The next section of the game, a haunted house filled with dolls, takes away your weapons and shuts off the lights, limiting your field of view significantly. I was terrified during this whole section and rushed to finish it as fast as I could. Lighting and perspective are huge in horror games, and when you’re playing from the first person, simple things like not being able to see well can crank up the spookiness. If I had to compare this section of the game, it felt more like Silent Hill or Outlast than Resident Evil.
There was still a decent amount of puzzle-solving, but a significant portion was dedicated to hiding and trying to get around enemies. I had to use the environment to escape whatever was chasing me while narrowly shuffling around in the dark. I don’t want to give too much away, but it felt like something was crawling in my skin; I was so scared during this part of the game.
Other parts of this game have different atmospheres and use horror differently, but you should experience it for yourself and go in blind. Just know that it all works well, and it’s incredible how so many methods of horror blend to make one cohesive vision and create a game that never gets stale or overstays its welcome.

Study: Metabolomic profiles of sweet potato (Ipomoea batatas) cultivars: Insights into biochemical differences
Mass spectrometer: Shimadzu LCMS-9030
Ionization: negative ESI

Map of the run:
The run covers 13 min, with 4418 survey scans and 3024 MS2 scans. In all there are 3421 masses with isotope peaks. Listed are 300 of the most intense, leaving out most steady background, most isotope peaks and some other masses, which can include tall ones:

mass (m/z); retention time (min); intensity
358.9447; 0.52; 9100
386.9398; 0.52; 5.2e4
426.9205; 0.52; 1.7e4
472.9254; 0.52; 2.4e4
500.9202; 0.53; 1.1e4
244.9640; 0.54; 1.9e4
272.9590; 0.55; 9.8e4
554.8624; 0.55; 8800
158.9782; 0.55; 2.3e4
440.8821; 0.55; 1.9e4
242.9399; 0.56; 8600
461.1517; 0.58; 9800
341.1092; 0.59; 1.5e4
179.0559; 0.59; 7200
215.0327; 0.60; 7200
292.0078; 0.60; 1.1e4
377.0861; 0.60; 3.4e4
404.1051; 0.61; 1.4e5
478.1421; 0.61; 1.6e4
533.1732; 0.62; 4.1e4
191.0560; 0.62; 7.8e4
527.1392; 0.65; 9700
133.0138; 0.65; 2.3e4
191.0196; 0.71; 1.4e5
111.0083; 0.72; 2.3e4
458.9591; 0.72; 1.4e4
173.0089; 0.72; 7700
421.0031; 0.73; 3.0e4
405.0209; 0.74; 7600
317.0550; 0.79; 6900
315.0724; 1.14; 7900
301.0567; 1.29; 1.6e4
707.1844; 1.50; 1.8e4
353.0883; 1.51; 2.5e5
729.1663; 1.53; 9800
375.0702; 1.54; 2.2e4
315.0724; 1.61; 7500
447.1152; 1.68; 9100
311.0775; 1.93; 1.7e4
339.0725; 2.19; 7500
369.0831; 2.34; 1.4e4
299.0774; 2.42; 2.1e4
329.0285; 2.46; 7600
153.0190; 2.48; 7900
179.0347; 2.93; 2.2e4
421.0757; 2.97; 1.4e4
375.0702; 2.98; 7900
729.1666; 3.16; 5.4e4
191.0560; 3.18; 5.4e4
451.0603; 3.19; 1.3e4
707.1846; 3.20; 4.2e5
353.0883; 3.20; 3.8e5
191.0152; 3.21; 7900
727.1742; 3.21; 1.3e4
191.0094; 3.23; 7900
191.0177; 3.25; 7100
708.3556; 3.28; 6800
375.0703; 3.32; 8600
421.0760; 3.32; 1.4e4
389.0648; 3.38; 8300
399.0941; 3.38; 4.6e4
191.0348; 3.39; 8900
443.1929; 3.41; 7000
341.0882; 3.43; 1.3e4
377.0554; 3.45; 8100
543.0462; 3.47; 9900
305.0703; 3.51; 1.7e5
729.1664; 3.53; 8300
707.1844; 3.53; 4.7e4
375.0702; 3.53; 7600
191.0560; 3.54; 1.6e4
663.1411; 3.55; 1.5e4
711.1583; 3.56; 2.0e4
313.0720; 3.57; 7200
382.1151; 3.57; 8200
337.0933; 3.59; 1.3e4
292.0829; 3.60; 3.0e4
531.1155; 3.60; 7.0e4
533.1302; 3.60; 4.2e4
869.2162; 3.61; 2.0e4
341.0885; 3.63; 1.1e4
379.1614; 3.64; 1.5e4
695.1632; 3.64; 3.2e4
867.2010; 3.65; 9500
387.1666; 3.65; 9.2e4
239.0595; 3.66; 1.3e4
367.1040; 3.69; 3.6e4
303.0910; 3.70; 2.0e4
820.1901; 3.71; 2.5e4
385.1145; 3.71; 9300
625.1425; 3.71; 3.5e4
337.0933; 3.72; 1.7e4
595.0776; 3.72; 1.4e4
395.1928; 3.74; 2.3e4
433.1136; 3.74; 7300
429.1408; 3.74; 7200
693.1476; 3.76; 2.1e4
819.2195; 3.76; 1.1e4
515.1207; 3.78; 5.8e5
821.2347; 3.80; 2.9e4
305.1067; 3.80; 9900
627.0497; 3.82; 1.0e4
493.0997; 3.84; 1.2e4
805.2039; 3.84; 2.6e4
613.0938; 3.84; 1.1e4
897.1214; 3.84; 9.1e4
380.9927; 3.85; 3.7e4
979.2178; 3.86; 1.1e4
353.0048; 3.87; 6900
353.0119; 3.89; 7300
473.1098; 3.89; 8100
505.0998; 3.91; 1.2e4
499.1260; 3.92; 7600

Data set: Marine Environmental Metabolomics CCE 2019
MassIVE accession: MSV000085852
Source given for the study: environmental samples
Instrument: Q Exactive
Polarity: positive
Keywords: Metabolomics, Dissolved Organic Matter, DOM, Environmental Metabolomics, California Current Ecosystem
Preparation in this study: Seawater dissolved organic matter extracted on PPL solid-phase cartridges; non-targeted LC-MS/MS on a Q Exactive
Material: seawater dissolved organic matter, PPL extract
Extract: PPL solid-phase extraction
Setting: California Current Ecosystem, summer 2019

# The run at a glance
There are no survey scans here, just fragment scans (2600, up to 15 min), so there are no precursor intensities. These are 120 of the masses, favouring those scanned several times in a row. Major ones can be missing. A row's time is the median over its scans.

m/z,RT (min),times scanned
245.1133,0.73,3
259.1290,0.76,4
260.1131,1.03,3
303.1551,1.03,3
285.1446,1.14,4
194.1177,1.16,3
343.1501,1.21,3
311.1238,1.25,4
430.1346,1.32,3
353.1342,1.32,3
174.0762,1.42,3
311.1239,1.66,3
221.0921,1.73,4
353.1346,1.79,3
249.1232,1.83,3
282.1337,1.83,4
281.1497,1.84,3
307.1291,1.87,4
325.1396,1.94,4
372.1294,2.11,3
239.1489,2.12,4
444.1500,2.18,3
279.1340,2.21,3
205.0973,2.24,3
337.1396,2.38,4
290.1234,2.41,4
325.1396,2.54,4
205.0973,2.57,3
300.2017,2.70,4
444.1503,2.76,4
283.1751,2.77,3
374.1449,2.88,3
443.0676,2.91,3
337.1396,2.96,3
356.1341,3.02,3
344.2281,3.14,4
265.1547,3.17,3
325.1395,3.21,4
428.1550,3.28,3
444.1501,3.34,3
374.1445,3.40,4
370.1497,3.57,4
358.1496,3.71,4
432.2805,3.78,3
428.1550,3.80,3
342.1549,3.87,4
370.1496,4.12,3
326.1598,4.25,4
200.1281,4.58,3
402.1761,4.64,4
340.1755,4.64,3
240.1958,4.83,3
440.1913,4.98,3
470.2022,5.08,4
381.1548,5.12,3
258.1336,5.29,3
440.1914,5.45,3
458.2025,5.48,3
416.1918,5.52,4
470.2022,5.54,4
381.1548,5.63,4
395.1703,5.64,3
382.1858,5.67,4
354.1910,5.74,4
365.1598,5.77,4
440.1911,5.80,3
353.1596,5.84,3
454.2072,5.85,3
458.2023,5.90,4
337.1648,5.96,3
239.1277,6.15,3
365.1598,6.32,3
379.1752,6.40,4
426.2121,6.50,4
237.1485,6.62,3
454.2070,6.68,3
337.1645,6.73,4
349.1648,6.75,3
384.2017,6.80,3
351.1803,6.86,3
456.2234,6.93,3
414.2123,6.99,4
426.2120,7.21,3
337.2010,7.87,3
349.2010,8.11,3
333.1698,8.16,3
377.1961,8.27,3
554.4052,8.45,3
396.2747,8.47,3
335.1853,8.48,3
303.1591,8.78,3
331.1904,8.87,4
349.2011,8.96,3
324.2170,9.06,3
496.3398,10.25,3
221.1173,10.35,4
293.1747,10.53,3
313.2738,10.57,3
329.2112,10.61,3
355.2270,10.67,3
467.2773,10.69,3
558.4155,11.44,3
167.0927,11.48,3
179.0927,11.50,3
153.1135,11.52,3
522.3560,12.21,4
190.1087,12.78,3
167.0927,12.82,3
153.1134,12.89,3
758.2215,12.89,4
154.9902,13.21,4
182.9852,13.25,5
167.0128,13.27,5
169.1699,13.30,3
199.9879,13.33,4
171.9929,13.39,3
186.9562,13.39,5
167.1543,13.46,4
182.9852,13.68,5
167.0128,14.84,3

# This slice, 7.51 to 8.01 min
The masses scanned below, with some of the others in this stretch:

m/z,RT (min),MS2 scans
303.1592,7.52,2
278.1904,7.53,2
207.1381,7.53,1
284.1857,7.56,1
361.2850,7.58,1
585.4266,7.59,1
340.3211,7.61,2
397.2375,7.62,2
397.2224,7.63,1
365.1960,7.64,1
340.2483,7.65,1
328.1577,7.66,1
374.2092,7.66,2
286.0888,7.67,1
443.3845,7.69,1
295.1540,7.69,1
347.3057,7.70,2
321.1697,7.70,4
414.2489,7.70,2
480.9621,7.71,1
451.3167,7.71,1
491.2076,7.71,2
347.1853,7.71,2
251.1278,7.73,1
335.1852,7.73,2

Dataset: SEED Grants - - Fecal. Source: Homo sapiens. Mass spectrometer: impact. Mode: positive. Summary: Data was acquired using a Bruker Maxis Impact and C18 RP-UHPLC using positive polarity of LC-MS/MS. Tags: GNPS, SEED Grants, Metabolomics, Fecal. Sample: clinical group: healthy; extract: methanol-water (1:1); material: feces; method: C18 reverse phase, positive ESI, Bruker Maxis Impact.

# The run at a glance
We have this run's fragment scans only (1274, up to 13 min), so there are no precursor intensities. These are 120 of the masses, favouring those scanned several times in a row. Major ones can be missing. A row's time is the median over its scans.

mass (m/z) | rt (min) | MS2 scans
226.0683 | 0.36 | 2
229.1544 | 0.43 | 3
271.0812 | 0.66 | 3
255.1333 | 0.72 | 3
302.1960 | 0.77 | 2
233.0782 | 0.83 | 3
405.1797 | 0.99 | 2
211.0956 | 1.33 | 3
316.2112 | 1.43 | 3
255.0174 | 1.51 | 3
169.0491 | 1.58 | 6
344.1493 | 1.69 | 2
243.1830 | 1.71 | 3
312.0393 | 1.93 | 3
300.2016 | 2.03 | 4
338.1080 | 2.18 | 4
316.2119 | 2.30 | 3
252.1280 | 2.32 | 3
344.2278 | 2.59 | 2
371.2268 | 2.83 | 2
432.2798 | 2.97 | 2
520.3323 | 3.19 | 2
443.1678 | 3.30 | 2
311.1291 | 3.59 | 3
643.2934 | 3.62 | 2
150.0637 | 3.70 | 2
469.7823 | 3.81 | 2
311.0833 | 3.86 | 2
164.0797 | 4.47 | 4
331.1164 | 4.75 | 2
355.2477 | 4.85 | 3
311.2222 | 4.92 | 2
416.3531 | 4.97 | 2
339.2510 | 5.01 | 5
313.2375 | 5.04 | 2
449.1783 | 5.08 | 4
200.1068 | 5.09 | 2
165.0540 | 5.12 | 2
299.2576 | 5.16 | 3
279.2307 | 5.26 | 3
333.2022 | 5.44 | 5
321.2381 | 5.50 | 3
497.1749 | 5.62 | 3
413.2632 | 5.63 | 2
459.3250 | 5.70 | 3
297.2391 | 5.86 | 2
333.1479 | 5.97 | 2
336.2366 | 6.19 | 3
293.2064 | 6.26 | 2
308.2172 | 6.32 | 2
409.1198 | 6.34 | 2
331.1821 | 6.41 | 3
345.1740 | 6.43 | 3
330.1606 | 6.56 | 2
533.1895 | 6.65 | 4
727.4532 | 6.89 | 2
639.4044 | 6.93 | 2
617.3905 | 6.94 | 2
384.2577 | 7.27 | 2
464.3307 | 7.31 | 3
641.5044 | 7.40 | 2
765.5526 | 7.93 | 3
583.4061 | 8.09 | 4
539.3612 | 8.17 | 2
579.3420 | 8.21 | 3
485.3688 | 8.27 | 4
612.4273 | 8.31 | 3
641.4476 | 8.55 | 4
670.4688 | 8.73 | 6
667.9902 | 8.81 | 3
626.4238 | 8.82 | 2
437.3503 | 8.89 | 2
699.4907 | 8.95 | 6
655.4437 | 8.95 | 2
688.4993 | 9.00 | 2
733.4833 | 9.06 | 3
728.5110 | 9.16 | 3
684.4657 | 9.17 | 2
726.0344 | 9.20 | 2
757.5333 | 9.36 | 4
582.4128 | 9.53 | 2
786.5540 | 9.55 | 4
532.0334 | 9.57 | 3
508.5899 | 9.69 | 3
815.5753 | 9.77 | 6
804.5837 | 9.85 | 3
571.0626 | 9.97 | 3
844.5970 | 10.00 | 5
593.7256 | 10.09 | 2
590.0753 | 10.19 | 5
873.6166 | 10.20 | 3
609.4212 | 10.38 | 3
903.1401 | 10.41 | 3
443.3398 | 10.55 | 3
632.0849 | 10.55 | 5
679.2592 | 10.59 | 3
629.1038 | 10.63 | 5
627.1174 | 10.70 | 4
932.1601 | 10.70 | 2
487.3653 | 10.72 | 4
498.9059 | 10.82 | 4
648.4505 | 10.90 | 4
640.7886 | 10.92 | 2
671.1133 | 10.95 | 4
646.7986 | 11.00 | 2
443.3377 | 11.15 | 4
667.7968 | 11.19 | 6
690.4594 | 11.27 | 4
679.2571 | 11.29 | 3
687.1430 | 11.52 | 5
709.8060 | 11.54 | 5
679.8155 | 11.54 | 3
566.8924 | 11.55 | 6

Despite how terrifying this game can be, I never wanted to stop exploring, looking for items, new weapons, or lore tidbits like journals. I was always rewarded for my curiosity, too, even with a simple item like bullets or money. The exploration aspect of this game is prominent due to probably one of my favorite Resident Evil characters to date: The Duke. The Duke is much like The Merchant in Resident Evil 4 in that he shows up periodically throughout the game so that you can buy all sorts of things from him. You can get the basics like bullets or healing items, but you can also purchase new weapons or attachments.
He does much more than just sell to you, though. You can also upgrade your weapons depending on if you have enough money. You gain money from killing basic enemies, exploring each section of the game, and selling valuable items. Finding said valuable items can be done by completing certain puzzles, killing boss enemies, or even by combining certain key items. This is where I got addicted to the game, as anytime I had enough money or found something I could sell, I’d run to The Duke so I could buy that shiny new weapon attachment I want or upgrade my shotgun once again.